Calls for the release of low-risk and vulnerable federal prisoners are growing after an outbreak or coronavirus at Joliette Institution for Women near Montreal, where 51 of 80 inmates have tested positive for the virus.
The statistics validate the worst fears of prisoner advocates.
“We have been speaking out about the danger of COVID-19 and demanding immediate and swift action in the federal prison system for weeks,” says Emilie Coyle, executive director of the Canadian Association of Elizabeth Fry Societies (CAEFS). “Joliette was what we were worried about and said was going to happen.”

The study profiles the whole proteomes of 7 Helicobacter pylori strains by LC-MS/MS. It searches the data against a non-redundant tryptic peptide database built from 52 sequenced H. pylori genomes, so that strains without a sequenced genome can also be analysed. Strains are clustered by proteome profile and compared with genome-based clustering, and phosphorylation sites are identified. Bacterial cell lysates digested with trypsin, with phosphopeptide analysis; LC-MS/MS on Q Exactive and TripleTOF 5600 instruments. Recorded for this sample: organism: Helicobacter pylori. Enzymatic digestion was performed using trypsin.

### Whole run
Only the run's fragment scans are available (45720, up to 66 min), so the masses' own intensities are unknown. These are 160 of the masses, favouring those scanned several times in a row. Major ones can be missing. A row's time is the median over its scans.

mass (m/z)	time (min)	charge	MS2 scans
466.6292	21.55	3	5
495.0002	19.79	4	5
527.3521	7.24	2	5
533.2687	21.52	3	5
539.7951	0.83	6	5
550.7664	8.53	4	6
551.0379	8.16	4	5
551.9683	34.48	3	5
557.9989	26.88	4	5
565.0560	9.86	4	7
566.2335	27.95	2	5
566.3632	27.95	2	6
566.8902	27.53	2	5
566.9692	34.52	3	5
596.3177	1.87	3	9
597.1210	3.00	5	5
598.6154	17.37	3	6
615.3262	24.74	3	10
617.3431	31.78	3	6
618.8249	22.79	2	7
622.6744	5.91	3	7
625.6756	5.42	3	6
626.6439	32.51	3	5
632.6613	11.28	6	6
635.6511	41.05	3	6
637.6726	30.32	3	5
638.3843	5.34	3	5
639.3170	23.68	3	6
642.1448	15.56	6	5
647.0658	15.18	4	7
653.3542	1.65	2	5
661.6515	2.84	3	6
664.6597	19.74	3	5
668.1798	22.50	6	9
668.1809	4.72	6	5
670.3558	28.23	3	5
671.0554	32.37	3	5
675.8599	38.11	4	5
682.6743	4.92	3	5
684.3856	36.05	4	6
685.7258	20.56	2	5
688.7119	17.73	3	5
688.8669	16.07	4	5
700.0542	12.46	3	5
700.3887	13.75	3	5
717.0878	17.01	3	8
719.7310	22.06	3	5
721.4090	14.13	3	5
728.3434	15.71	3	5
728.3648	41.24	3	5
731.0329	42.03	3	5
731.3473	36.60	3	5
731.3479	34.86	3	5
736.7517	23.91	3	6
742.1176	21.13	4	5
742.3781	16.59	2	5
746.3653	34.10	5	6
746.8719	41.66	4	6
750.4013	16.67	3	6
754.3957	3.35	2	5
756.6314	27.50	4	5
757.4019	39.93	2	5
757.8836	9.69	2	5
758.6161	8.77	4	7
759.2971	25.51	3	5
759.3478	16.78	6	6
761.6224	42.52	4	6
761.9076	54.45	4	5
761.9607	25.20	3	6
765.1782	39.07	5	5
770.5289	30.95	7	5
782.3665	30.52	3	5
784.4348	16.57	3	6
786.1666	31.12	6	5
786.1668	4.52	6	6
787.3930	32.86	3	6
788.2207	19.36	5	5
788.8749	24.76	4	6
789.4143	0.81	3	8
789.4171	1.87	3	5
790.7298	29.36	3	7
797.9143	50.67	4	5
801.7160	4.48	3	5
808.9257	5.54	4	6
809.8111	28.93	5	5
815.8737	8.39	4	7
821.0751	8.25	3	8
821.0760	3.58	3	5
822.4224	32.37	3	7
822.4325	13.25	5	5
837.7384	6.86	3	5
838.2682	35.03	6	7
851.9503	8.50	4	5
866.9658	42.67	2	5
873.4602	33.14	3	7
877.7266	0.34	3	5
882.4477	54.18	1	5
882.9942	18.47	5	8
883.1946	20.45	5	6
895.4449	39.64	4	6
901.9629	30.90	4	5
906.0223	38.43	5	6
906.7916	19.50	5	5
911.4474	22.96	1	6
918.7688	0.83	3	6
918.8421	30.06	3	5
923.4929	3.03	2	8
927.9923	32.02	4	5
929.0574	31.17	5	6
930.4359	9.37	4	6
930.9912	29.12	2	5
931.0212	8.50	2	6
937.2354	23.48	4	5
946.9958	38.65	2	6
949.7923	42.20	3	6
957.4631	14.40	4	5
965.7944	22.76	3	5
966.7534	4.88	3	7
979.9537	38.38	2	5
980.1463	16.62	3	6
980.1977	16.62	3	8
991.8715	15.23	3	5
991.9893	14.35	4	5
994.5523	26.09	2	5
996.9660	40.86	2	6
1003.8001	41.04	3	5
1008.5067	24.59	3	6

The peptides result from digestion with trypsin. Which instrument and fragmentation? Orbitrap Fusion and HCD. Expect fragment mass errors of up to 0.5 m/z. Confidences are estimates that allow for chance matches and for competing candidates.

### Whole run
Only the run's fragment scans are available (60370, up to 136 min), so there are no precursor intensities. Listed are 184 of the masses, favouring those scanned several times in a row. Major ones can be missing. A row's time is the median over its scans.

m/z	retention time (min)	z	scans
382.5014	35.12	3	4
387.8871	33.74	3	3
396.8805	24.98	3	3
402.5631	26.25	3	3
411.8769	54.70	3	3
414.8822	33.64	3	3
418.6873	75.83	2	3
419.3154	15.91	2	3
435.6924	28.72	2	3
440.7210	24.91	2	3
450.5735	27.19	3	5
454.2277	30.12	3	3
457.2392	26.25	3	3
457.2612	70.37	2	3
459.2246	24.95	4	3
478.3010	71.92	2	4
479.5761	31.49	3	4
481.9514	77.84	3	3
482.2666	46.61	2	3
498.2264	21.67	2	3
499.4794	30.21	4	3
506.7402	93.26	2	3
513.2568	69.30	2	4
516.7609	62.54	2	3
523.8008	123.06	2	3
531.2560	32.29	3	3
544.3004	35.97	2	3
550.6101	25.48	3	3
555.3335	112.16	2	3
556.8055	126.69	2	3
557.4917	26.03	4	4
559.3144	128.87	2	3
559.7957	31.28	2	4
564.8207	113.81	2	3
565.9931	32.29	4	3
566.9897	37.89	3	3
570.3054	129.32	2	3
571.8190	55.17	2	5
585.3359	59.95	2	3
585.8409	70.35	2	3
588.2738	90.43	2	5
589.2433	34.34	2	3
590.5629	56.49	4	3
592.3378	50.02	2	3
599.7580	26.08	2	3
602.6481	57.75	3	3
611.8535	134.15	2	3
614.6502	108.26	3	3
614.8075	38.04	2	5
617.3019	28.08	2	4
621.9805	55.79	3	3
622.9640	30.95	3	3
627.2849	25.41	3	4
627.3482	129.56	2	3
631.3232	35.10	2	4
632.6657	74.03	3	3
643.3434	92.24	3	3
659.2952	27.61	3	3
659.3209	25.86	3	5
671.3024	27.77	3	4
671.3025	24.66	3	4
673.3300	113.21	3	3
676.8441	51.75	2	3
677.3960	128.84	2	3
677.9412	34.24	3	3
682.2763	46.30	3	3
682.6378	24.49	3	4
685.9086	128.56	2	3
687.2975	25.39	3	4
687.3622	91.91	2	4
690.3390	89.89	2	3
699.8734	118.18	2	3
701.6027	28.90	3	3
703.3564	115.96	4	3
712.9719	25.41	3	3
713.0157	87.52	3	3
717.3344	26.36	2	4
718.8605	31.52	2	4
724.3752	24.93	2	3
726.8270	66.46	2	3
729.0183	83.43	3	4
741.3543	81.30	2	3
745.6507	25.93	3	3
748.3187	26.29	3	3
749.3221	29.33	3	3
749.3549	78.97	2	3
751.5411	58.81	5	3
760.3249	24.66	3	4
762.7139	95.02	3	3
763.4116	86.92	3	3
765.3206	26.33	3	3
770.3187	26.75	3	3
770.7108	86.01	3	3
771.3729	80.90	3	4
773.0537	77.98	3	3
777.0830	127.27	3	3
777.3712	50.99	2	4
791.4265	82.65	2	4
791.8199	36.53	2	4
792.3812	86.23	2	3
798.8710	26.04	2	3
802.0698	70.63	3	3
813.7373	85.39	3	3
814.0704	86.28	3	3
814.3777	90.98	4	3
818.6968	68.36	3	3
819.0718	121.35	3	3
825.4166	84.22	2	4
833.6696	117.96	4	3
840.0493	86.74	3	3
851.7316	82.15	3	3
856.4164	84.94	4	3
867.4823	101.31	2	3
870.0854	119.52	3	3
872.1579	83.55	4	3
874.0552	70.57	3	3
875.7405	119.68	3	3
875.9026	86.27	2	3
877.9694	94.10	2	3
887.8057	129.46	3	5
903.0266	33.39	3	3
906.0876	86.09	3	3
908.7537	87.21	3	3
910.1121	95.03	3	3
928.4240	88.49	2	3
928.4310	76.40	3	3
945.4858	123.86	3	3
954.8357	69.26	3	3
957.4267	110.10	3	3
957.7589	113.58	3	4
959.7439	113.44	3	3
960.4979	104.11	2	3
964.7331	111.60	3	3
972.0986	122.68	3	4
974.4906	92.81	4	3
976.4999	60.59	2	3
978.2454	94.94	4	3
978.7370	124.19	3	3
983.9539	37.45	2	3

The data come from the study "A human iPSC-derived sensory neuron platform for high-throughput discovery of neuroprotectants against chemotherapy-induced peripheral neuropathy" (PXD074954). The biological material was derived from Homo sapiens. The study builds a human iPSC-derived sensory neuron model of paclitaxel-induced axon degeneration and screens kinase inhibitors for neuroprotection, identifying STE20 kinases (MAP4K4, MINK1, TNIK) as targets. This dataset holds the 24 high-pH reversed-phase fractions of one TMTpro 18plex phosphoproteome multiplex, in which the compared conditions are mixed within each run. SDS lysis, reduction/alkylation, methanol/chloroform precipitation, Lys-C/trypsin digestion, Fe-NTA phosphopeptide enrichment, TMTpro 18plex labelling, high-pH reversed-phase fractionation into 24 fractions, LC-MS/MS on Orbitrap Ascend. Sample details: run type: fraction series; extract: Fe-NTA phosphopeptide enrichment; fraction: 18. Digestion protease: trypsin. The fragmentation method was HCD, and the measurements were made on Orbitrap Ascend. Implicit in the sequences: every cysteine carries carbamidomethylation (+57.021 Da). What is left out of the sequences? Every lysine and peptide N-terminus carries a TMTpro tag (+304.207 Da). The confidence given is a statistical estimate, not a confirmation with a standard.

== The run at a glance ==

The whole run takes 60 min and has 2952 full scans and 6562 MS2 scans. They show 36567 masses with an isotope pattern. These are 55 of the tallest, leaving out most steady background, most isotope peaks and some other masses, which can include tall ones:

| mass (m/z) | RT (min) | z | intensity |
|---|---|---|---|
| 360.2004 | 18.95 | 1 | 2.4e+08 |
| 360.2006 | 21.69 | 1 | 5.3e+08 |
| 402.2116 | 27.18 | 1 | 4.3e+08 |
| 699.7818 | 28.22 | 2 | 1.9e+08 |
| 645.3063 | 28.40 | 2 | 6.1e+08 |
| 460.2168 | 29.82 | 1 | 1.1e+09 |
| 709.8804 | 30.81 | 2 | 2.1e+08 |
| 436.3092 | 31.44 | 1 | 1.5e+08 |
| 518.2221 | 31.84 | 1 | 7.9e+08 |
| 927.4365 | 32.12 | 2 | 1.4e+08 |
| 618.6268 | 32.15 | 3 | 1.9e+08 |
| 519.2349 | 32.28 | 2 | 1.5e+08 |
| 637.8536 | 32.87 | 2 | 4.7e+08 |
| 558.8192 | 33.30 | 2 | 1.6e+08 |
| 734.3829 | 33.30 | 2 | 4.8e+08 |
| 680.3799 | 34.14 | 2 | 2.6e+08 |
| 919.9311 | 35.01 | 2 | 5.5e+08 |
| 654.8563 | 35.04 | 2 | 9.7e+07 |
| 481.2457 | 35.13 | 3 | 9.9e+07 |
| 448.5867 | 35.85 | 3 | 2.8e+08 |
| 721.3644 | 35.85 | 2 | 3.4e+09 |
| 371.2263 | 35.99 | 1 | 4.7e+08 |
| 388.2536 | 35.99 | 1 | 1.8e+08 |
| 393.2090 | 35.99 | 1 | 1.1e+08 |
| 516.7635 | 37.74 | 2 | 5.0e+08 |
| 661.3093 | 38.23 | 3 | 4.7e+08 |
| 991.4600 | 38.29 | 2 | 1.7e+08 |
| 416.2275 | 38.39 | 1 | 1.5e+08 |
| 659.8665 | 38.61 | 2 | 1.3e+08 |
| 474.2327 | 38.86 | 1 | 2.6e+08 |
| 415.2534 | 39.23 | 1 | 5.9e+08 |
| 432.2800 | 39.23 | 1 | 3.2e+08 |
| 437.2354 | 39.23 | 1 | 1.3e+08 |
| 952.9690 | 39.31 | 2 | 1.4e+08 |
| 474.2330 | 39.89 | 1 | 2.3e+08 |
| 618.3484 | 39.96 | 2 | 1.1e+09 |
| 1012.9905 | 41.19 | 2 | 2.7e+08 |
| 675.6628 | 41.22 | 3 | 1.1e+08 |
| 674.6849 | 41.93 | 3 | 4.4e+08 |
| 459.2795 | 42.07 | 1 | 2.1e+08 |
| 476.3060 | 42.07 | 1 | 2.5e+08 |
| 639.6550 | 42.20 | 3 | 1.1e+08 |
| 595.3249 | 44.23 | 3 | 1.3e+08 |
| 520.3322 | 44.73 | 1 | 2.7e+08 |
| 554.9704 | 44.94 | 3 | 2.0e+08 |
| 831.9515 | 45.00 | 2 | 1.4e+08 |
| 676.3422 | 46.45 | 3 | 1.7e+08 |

An outbreak at the Joliette Institution began late last month among correctional officers there, with the first positive case confirmed on March 29. Ten days later, the Union of Canadian Correctional Officers (UCCO), which represents some 7,300 employees in federal prisons, announced that 31 officers at Joliette have tested positive.
There are now at least 51 cases of prisoners who have tested positive at Joliette, second-most of any prison in the country and up from just 10 confirmed cases in the institution on April 7, according to CAEFS. Coyle says that the true number of cases is likely even higher because some results are still pending.
Coyle says there are other federal women’s prisons where inmates have tested positive, including nine at the Grand Valley Institution for Women in Kitchener